Kia ora koutou,
Both the Farming & Nature Conservation project and team are undergoing huge shifts at the moment, so it’s great to see lots of people signing up to our newsletter and keeping in touch via social media.
Changes in the F&NC whānau
We’ve reached three massive milestones in the last couple weeks, with our two post-docs and one PhD student completing their studies.
Dr Jennifer Pannell, who has been our modeller-extraordinaire since the project’s conception, has finished her post-doctoral study and been offered a position at North Carolina State University. While we’re sad to see her go, this is a great opportunity and the whole team are wishing her the best of luck for her next chapter.
Also turning a page is Dr Leilani Walker, who came to our project after finishing her PhD at Auckland Uni. She has spent this year looking at how people view land use change and has now secured herself a new role as the Ray Thomas Shannon assistant curator in entomology at Auckland Museum. Congrats Leilani!
Azhar was looking at flammability in plants and took many samples from our study farms. During his study he improved the conventional flammability testing technique and identified surrogate measures for flammability, such as leaf dry matter content.
Azhar also identified the role plant species play in the overall level of flammability of a vegetation patch. From this he can demonstrate the ways low flammability plants can be used to reduce fire impacts.
With all these team members leaving us it’s nice to be able to welcome a couple aboard the F&NC waka. Bruce Small and Roxanne Henwood are both social scientists who are now part of our AgResearch collaboration, based in Hamilton and Auckland respectively. We’re looking forward to working with them into the future.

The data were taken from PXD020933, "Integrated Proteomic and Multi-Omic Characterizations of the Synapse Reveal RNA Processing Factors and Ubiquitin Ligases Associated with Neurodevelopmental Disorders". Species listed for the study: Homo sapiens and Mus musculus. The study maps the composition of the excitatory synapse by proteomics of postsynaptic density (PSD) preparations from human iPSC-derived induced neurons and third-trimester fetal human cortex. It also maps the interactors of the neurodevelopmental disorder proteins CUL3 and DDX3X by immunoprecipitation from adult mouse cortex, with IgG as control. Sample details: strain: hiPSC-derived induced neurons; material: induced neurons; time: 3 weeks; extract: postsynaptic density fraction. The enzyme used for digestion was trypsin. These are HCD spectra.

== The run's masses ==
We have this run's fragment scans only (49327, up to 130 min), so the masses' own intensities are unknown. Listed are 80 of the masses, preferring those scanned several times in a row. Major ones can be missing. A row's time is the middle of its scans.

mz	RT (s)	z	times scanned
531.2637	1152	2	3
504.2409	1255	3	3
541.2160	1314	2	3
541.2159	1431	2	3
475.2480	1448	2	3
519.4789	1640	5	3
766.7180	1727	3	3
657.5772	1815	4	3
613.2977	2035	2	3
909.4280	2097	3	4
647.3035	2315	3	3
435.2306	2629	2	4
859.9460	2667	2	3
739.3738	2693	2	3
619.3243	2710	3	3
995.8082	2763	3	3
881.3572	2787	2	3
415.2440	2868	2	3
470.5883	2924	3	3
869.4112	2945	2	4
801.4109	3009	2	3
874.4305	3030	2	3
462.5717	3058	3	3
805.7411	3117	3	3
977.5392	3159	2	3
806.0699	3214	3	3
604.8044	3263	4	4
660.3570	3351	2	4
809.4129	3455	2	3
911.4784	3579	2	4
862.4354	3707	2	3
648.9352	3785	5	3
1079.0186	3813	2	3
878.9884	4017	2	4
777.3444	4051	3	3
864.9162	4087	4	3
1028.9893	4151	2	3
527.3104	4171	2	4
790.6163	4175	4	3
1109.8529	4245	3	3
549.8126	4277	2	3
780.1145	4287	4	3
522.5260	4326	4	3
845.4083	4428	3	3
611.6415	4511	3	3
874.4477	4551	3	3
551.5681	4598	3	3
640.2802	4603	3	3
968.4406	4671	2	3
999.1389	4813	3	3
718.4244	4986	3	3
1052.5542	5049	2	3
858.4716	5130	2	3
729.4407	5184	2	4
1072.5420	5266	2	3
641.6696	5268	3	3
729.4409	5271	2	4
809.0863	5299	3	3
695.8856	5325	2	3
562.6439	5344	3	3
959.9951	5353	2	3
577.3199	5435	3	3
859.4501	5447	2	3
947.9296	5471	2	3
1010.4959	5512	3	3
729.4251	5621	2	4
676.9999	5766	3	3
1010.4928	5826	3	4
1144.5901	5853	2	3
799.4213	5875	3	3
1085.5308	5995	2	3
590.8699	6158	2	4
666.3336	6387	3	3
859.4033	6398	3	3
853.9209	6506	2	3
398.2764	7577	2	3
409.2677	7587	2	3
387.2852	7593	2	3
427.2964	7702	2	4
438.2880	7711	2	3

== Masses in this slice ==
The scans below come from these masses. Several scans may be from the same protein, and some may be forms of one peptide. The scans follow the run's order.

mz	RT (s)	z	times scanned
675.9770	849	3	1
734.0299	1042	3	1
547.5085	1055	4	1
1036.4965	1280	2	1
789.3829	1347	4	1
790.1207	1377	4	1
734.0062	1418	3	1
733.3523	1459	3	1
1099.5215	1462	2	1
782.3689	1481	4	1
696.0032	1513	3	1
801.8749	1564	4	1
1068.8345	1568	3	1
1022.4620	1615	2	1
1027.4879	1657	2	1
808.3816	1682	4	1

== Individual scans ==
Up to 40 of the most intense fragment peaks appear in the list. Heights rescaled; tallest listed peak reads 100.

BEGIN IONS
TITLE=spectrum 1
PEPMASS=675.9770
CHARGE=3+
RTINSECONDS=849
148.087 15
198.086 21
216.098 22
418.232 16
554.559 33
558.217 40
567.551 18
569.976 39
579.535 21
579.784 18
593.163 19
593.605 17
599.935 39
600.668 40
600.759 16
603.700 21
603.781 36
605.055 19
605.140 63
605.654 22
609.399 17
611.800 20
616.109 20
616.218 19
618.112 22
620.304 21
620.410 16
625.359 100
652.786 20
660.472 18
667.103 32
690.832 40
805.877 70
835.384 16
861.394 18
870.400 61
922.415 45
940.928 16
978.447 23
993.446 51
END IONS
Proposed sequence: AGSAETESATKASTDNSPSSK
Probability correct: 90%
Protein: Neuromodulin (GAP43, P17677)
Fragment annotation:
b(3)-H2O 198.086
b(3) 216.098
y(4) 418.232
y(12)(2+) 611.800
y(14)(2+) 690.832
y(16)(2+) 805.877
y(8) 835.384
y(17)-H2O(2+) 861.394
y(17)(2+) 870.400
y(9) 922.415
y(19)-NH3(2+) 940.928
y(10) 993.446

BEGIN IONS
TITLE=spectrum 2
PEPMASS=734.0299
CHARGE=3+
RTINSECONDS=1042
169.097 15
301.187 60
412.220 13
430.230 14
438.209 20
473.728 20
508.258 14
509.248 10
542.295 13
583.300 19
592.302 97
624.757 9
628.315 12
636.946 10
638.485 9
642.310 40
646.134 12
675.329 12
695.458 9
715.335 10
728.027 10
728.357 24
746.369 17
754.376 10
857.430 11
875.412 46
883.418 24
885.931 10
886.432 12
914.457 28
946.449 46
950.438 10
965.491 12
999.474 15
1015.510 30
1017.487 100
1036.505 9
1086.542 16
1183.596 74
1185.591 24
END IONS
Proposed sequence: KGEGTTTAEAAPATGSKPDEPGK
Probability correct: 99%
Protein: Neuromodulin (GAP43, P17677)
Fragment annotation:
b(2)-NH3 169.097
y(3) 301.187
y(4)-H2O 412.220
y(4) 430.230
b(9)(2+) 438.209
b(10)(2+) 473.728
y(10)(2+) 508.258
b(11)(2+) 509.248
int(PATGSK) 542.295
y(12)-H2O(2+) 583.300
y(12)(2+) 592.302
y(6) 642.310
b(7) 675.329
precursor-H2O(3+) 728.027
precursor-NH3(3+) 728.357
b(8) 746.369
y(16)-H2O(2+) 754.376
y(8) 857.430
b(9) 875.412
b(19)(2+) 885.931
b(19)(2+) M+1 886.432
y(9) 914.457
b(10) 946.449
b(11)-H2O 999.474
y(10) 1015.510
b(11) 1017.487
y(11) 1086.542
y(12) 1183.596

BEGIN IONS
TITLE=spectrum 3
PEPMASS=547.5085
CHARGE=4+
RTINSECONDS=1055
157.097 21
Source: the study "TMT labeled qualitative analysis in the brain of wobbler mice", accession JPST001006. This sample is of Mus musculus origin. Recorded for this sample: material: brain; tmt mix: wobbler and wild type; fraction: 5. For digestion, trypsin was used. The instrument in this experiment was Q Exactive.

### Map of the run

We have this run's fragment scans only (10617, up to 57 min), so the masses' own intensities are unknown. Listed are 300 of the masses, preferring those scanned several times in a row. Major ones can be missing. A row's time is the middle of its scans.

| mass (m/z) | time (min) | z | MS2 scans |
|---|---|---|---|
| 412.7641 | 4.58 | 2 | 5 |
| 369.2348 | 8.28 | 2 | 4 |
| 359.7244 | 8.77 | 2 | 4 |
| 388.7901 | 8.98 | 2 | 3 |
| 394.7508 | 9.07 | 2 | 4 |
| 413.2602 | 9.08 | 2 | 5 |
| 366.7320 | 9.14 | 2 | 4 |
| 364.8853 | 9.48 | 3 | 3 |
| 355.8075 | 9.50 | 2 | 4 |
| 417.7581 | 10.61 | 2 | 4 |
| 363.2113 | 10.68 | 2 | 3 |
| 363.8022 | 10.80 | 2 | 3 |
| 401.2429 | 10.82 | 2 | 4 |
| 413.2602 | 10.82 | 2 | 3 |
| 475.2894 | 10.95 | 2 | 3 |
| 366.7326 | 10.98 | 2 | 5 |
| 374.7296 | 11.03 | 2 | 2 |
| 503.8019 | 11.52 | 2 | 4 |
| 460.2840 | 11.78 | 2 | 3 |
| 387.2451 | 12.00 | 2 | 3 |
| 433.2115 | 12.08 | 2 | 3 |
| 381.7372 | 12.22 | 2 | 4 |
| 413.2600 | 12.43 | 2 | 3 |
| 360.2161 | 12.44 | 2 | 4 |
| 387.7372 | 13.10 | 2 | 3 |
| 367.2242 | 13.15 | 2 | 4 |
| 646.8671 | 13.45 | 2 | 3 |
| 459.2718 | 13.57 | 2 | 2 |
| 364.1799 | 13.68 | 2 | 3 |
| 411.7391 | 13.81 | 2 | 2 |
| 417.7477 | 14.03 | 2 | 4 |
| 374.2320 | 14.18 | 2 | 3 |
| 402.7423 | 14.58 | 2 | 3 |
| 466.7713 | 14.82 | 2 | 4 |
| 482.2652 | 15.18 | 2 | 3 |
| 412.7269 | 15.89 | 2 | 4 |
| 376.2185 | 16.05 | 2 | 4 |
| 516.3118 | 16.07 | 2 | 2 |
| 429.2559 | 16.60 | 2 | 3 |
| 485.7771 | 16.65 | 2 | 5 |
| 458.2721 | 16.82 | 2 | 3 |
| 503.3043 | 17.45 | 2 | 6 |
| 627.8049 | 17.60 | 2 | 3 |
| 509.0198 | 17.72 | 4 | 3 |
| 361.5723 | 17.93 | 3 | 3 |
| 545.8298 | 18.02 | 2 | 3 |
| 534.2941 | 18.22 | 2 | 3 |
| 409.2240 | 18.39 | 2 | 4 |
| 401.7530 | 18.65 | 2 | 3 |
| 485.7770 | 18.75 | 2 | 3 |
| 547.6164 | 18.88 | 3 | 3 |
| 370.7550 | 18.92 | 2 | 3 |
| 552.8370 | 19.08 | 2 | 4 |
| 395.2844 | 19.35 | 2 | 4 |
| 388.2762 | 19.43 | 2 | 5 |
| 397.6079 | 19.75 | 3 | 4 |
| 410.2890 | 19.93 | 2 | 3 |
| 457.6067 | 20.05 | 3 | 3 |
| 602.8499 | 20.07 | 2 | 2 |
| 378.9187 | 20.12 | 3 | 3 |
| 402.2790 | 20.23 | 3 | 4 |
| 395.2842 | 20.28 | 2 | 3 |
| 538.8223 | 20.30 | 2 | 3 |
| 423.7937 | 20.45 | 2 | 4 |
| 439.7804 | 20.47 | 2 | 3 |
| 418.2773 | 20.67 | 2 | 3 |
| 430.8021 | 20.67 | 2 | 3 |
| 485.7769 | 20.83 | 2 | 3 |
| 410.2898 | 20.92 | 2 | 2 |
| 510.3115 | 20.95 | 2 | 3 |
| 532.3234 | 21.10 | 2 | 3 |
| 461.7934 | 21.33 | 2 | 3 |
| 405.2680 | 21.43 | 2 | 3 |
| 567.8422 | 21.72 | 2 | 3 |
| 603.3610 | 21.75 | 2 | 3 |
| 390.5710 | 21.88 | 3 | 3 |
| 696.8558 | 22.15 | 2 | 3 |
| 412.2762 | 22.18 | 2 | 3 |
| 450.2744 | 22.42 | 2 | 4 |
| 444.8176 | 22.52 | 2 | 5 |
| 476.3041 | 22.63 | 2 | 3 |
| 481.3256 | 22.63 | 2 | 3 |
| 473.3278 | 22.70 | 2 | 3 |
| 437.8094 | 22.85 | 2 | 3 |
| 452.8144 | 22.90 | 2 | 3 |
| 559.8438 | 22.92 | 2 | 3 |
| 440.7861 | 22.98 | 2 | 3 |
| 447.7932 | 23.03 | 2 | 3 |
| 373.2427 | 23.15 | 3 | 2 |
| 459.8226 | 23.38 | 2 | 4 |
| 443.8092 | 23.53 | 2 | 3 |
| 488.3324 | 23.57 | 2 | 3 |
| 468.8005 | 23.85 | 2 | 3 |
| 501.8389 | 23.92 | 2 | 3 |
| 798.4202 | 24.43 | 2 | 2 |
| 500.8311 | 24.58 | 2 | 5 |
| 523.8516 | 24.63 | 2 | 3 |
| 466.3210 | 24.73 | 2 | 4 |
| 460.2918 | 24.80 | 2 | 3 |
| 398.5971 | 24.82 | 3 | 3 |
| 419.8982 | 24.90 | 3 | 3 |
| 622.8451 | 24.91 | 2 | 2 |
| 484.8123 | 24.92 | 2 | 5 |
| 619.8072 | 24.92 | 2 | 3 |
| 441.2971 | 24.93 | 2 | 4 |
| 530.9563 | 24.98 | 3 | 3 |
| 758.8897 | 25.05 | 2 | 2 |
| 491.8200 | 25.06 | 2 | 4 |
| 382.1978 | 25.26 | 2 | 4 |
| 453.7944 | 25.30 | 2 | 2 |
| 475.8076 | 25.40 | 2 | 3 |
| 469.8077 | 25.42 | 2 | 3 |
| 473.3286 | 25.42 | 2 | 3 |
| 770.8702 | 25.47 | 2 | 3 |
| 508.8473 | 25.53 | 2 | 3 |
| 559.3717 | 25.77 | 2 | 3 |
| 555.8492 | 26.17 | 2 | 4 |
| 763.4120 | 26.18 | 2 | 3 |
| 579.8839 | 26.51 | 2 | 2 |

We also have lots of students continuing or starting their research this year, you can read all about their projects on our website.
Ground-breaking progress at the Living Laboratory site
The very first plants are in the ground at our pioneer Living Laboratory site!
We’ve partnered with Ngāti Whātua Ōrākei to recloak their whenua, while investigating how we can most efficiently grow native canopy species.
In August we had our very first planting day and since then we have gotten around 3000 plants in the ground.
Over 50 staff members and students from AUT have come out to get their hands dirty and we also recently hosted around 40 school children as part of the Ngāti Whātua Ōrākei holiday programme. The kids planted trees and did some sampling of earthworms, bird counts, tree measuring and water testing.
“Farming with Biodiversity” website coming together
In the last week of September Adam and Stacey spent a few days visiting farmers around the Hawke’s Bay region, interviewing them about how they’re managing biodiversity on their land.
It never ceases to amaze us how varied the people, farms and solutions to different problems are all around the country. We talked to farmers at every point along the spectrum – some only retaining native vegetation because that’s the cheapest alternative, some letting their land naturally revert into native bush, and others actively retiring areas and planting native species back.
Whatever their view, we want to gather as many real-life stories as we can with the website ‘start-up’ funding we currently have. Once we have some case studies finished and the site skeleton created (both in progress now), we can use these to find more support to keep this new project going.
We’re also awaiting funding decisions from New Zealand’s Biological Heritage National Science Challenge, who are in the process of scoping areas for their next five years of investment. Keep your fingers crossed!
The Farming & Nature Conservation team:
Hannah Buckley, David Norton, Brad Case, Margaret Stanley, Valance Smith, Stacey Bryan, Tarn Gillman, Adam Forbes, Jeff Silby, Estelle Dominati, Margaret Brown, Fleur Maseyk, Bruce Small and Roxanne Henwood.